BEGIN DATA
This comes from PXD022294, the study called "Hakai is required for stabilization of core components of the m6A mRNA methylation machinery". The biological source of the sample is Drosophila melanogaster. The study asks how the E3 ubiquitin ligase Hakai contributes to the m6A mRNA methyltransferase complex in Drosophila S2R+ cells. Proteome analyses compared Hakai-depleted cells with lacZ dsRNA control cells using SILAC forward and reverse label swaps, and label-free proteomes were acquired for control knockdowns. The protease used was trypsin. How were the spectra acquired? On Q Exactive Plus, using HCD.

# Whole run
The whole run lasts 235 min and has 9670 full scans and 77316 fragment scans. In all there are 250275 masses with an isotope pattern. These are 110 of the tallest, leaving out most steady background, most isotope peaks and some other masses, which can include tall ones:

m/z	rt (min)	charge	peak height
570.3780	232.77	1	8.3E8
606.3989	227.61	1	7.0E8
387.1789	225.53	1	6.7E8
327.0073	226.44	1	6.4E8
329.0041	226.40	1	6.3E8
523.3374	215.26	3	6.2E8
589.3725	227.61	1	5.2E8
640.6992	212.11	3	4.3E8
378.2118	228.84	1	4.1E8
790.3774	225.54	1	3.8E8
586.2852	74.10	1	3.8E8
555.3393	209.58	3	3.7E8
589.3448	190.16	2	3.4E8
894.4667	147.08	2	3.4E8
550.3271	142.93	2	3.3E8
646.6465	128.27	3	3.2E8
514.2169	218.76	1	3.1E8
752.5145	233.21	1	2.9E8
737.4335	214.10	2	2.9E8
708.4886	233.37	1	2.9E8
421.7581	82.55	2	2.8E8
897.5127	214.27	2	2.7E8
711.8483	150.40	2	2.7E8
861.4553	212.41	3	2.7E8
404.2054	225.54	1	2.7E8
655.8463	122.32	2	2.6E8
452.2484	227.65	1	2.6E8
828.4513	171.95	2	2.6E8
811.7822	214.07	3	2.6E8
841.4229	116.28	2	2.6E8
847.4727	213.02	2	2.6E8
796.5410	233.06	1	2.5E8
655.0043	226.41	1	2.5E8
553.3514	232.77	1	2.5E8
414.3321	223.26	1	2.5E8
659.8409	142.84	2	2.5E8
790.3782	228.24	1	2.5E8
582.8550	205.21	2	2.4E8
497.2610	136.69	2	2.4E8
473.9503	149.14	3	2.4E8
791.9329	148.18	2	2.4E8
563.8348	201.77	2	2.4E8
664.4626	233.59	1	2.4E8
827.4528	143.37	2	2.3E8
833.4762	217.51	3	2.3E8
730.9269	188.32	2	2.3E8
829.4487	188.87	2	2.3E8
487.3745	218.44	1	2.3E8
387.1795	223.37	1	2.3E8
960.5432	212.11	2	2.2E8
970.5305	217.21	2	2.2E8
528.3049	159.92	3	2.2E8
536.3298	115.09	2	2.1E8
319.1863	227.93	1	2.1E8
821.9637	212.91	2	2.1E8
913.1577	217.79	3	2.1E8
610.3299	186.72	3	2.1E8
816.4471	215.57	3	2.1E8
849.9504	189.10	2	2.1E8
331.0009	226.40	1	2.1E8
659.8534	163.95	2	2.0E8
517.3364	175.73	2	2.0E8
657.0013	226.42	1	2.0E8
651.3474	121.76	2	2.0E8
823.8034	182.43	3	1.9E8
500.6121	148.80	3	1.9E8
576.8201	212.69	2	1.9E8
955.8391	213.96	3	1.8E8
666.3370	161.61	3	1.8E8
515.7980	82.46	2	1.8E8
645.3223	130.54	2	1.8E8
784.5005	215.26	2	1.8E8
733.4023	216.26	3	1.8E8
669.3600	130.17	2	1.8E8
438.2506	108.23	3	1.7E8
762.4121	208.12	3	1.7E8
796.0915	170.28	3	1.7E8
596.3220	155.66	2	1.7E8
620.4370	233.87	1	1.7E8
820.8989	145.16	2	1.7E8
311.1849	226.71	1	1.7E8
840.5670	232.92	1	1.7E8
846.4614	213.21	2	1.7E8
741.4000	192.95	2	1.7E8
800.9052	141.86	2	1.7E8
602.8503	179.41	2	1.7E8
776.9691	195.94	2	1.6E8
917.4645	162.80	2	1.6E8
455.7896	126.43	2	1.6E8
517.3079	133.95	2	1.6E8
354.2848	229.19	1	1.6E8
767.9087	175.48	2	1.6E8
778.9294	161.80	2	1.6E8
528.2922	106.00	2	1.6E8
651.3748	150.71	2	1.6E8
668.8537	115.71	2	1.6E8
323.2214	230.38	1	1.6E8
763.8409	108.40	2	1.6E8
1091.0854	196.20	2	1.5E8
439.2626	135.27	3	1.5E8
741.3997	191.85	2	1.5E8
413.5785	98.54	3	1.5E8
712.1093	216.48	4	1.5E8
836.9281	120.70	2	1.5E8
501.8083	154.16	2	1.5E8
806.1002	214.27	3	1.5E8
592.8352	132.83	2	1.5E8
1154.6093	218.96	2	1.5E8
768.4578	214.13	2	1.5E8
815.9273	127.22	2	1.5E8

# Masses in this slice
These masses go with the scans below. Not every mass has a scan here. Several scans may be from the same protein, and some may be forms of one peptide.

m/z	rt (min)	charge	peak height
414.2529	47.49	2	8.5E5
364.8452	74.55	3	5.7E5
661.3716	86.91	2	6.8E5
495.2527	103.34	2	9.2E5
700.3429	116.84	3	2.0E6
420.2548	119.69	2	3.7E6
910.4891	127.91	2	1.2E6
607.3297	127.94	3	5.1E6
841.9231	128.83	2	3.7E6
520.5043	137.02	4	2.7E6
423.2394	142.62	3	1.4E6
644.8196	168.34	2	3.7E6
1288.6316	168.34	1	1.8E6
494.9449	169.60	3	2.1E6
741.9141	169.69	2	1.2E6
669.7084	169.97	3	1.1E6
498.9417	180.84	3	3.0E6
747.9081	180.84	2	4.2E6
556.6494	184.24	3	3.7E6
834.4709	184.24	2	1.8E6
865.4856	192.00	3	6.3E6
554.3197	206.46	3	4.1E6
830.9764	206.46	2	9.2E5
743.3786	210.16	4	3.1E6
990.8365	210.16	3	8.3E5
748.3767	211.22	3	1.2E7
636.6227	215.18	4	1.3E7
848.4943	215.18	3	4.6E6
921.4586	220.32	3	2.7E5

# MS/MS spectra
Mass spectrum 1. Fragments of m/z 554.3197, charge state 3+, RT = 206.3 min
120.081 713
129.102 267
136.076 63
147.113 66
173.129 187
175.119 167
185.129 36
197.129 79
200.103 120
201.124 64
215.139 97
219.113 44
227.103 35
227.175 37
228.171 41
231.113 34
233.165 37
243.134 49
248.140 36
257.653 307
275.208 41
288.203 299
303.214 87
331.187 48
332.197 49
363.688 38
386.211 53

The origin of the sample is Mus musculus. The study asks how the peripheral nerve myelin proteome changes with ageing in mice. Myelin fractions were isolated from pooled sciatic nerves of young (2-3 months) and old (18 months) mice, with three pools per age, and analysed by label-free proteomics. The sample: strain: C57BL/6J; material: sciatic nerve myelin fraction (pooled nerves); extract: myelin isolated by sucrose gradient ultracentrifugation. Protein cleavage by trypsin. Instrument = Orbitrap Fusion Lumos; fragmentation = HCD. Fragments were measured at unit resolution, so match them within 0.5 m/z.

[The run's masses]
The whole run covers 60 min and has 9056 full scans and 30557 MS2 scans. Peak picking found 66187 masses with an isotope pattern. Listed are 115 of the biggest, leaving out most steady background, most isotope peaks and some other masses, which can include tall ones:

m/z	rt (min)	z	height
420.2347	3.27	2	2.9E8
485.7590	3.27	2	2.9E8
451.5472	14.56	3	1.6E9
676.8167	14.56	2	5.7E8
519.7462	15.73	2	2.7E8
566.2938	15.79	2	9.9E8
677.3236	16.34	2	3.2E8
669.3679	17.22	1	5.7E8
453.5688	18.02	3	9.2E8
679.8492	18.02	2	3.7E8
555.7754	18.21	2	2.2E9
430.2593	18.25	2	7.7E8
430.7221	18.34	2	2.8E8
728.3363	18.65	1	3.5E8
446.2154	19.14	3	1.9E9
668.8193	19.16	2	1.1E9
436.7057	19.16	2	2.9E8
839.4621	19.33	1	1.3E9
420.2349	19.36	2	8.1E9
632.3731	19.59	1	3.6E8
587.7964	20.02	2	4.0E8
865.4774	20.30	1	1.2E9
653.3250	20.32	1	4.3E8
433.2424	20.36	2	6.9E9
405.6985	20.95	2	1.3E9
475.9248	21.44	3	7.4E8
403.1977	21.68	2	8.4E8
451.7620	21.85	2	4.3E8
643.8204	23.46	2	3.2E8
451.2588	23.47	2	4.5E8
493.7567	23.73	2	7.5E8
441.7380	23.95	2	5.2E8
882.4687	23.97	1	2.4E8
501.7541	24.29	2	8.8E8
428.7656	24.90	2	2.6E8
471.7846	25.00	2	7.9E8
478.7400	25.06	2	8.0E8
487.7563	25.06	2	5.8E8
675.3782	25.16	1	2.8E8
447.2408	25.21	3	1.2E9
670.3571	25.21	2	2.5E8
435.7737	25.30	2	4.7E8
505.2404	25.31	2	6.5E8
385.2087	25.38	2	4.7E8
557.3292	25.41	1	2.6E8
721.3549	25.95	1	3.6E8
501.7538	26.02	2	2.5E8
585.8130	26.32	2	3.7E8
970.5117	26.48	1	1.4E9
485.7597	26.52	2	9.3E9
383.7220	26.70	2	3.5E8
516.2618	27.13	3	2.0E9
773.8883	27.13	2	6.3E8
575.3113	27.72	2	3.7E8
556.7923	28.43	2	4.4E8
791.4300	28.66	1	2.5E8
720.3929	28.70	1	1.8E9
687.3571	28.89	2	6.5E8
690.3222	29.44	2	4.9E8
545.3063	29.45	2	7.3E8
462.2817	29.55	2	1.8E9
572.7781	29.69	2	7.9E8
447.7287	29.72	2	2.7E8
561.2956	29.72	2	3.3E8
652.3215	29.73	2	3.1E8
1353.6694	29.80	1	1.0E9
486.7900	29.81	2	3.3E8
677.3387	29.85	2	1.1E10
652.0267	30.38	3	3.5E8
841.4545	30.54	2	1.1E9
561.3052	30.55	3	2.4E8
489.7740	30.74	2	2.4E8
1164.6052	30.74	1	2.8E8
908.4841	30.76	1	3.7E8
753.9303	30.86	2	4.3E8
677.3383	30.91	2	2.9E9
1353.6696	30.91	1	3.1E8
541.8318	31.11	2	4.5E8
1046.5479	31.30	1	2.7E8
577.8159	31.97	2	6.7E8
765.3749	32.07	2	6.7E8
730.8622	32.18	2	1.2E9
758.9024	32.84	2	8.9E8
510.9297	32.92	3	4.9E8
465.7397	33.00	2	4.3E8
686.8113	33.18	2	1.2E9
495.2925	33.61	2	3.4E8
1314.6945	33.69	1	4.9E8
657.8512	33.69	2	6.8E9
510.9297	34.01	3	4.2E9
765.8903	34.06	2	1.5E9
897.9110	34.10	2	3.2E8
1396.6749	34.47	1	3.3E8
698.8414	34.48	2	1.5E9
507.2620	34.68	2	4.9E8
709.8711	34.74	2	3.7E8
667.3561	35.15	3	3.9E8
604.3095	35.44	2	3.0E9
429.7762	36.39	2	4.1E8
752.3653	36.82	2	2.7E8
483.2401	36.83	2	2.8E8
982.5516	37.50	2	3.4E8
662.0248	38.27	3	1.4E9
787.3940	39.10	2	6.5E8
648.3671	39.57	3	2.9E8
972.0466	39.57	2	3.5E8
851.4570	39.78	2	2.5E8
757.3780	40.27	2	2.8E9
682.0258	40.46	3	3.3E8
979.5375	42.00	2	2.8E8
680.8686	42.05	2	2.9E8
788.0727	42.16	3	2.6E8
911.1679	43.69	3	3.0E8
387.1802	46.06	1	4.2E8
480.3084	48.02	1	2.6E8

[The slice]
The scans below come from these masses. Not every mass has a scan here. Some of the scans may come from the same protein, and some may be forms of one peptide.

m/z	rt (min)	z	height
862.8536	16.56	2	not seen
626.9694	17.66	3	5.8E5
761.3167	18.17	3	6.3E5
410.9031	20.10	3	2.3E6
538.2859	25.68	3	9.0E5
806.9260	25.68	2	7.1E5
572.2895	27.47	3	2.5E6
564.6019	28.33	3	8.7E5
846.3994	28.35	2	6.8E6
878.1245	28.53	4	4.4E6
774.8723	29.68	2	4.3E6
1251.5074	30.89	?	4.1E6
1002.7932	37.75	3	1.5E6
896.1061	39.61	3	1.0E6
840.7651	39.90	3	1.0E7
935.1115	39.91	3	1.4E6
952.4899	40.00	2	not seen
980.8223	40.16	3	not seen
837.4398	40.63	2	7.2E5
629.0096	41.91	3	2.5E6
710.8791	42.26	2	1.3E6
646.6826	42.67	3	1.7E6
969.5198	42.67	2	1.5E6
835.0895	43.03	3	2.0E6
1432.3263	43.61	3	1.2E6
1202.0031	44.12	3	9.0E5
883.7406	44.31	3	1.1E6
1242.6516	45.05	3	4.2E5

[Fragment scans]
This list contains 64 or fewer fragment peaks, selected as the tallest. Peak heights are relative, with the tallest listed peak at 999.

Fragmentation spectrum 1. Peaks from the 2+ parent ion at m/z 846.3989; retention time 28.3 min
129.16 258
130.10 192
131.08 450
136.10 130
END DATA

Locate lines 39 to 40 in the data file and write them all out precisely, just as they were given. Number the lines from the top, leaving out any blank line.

414.3321	223.26	1	2.5E8
659.8409	142.84	2	2.5E8